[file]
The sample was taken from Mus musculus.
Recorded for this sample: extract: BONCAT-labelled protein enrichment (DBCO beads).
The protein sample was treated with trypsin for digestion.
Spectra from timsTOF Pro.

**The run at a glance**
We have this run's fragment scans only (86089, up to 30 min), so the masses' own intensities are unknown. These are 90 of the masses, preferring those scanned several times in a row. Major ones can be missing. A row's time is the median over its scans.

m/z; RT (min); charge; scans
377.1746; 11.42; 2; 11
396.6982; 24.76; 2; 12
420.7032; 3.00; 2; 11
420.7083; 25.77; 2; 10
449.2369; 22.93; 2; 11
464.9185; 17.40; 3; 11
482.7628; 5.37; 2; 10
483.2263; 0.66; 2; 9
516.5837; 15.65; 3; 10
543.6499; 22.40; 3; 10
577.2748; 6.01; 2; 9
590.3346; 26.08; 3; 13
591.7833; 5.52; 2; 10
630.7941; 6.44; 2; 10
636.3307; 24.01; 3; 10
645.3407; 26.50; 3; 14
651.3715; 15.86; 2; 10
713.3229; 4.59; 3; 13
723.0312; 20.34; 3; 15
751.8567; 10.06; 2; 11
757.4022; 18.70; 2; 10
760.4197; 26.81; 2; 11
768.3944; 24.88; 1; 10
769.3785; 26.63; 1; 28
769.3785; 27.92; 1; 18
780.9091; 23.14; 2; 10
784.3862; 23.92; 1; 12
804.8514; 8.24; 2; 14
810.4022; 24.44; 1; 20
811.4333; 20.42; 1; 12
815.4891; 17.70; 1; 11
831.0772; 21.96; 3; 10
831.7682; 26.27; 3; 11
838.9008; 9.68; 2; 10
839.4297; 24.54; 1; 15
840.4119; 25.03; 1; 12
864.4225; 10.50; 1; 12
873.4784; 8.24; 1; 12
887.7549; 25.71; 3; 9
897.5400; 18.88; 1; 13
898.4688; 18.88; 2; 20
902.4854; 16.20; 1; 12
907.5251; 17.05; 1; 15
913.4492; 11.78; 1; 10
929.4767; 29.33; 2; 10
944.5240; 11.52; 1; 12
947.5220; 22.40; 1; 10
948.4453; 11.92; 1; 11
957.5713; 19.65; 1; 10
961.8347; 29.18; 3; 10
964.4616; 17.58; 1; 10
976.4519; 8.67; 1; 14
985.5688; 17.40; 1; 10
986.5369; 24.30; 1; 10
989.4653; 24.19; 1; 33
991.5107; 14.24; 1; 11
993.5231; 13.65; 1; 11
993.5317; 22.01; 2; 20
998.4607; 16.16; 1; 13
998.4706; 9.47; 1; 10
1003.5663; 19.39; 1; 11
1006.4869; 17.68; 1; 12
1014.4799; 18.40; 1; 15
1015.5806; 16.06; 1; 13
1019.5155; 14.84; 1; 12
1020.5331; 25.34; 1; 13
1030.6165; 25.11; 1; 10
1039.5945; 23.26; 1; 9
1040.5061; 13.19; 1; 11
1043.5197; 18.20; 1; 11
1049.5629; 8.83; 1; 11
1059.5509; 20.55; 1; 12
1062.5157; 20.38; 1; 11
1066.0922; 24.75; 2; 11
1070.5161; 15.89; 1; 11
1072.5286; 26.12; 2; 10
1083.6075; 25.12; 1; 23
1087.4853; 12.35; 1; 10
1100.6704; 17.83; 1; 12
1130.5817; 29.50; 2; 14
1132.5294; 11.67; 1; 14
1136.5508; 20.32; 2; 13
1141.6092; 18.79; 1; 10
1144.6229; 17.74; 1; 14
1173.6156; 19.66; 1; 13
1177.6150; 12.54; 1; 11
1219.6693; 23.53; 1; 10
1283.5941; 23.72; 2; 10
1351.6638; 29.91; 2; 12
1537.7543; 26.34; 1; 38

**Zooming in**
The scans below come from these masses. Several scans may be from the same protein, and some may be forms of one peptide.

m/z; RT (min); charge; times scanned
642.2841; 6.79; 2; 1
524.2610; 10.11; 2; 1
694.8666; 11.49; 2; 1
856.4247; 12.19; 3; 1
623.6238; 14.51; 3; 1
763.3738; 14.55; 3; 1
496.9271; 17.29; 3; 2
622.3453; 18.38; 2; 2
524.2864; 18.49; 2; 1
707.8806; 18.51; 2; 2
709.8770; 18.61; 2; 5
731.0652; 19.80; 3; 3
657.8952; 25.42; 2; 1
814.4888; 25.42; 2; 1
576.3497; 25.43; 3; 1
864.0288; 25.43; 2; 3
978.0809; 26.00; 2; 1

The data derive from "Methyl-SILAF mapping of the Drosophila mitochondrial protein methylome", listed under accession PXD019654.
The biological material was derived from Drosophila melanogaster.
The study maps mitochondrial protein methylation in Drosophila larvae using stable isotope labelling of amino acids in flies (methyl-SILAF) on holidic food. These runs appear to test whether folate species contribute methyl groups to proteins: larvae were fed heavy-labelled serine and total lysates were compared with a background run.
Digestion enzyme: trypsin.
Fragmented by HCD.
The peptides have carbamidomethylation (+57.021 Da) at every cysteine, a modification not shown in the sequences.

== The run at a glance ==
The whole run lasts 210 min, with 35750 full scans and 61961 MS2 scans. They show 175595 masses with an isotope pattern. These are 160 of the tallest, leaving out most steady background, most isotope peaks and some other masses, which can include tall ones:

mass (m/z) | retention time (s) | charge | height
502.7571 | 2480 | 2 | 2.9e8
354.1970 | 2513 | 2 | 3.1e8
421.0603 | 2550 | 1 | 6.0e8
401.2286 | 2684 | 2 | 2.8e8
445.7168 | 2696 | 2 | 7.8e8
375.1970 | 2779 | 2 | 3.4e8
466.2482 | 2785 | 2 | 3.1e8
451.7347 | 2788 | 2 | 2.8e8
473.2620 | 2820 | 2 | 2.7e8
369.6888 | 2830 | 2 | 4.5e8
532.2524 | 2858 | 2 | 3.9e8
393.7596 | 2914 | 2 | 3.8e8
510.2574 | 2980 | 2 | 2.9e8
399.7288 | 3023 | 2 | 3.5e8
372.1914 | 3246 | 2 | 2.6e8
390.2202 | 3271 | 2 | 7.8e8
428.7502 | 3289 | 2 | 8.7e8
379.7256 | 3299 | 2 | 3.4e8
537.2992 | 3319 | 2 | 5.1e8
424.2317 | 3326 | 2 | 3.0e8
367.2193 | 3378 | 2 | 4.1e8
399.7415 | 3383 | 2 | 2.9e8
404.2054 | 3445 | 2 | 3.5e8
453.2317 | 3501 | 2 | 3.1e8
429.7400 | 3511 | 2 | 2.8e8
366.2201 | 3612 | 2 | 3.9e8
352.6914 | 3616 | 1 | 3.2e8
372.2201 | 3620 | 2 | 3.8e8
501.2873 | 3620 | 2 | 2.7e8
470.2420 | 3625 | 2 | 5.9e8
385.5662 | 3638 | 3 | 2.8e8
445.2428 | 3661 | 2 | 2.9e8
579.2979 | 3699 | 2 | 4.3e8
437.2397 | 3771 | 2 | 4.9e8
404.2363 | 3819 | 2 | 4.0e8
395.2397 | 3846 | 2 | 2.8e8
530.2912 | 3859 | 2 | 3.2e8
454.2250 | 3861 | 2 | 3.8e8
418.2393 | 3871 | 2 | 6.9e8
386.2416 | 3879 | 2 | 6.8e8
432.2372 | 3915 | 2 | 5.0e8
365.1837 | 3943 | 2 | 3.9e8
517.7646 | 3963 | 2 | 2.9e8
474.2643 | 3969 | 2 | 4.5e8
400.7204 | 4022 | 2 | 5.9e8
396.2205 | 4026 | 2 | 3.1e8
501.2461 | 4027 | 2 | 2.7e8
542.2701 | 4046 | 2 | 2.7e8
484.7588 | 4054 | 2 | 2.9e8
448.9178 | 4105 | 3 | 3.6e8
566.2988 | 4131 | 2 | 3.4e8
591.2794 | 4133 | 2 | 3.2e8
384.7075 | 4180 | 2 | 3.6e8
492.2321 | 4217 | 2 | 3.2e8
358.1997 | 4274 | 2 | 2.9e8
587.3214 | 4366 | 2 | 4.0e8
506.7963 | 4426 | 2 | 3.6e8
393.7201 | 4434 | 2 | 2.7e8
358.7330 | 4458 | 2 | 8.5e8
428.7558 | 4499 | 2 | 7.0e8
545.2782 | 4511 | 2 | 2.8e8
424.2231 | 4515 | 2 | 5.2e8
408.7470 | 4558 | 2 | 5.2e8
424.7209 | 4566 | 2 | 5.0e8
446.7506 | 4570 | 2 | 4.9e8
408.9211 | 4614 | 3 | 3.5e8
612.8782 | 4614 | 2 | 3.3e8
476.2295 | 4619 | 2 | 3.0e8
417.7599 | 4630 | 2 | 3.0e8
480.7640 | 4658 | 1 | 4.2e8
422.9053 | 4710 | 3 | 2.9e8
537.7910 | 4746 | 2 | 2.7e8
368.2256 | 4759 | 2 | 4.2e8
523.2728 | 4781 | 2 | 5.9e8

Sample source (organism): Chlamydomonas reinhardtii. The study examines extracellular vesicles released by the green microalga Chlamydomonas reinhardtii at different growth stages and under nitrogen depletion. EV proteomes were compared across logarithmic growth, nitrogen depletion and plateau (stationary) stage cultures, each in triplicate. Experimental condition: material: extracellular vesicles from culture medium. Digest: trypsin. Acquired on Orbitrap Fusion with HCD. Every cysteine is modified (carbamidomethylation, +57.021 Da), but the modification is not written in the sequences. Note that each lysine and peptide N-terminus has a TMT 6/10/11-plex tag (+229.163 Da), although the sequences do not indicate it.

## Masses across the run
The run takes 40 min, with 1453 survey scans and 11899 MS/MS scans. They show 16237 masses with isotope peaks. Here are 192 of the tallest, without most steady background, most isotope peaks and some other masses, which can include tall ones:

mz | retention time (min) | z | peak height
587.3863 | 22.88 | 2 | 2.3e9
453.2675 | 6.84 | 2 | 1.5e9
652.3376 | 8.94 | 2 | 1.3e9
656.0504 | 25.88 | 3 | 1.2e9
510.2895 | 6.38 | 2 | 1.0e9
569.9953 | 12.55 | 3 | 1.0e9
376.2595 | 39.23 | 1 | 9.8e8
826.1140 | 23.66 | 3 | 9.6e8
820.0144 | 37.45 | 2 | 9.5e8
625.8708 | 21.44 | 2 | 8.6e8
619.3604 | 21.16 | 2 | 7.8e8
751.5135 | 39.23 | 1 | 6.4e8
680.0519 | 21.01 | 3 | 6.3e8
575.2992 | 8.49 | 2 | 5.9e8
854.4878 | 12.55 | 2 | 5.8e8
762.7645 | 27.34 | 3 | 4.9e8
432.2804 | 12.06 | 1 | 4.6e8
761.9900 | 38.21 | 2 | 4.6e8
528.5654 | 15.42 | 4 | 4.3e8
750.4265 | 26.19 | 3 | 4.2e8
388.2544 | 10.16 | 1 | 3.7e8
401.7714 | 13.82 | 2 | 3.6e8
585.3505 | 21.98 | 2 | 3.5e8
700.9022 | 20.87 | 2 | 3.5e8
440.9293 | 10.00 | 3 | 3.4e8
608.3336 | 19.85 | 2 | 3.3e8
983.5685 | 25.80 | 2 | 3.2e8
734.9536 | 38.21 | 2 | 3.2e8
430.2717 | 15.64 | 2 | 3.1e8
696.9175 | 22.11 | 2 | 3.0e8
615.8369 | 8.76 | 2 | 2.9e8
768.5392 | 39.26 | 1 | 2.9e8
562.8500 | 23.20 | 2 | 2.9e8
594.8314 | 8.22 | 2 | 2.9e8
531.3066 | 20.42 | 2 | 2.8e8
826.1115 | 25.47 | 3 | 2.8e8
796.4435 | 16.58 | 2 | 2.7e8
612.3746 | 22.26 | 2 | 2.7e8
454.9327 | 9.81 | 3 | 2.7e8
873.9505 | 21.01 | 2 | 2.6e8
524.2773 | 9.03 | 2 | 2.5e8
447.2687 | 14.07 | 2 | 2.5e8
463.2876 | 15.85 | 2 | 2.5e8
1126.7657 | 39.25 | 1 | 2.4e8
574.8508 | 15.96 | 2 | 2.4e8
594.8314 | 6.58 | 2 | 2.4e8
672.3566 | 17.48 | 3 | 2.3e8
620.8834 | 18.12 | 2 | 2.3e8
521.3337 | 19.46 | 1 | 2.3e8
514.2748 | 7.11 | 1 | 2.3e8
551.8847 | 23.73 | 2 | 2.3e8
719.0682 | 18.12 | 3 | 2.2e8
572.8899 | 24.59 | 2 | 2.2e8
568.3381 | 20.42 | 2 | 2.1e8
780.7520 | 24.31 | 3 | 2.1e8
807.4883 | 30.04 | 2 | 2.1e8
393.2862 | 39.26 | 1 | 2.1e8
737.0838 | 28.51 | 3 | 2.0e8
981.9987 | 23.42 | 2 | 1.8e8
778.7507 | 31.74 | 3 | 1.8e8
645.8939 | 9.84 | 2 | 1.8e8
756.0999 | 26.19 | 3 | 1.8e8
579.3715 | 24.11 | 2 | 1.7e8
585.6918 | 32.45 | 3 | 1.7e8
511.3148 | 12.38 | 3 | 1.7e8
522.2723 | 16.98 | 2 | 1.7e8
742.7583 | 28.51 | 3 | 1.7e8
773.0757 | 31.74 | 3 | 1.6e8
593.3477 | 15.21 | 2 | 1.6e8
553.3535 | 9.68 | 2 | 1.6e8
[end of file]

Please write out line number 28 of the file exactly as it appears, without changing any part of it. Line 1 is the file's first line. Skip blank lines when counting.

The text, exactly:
757.4022; 18.70; 2; 10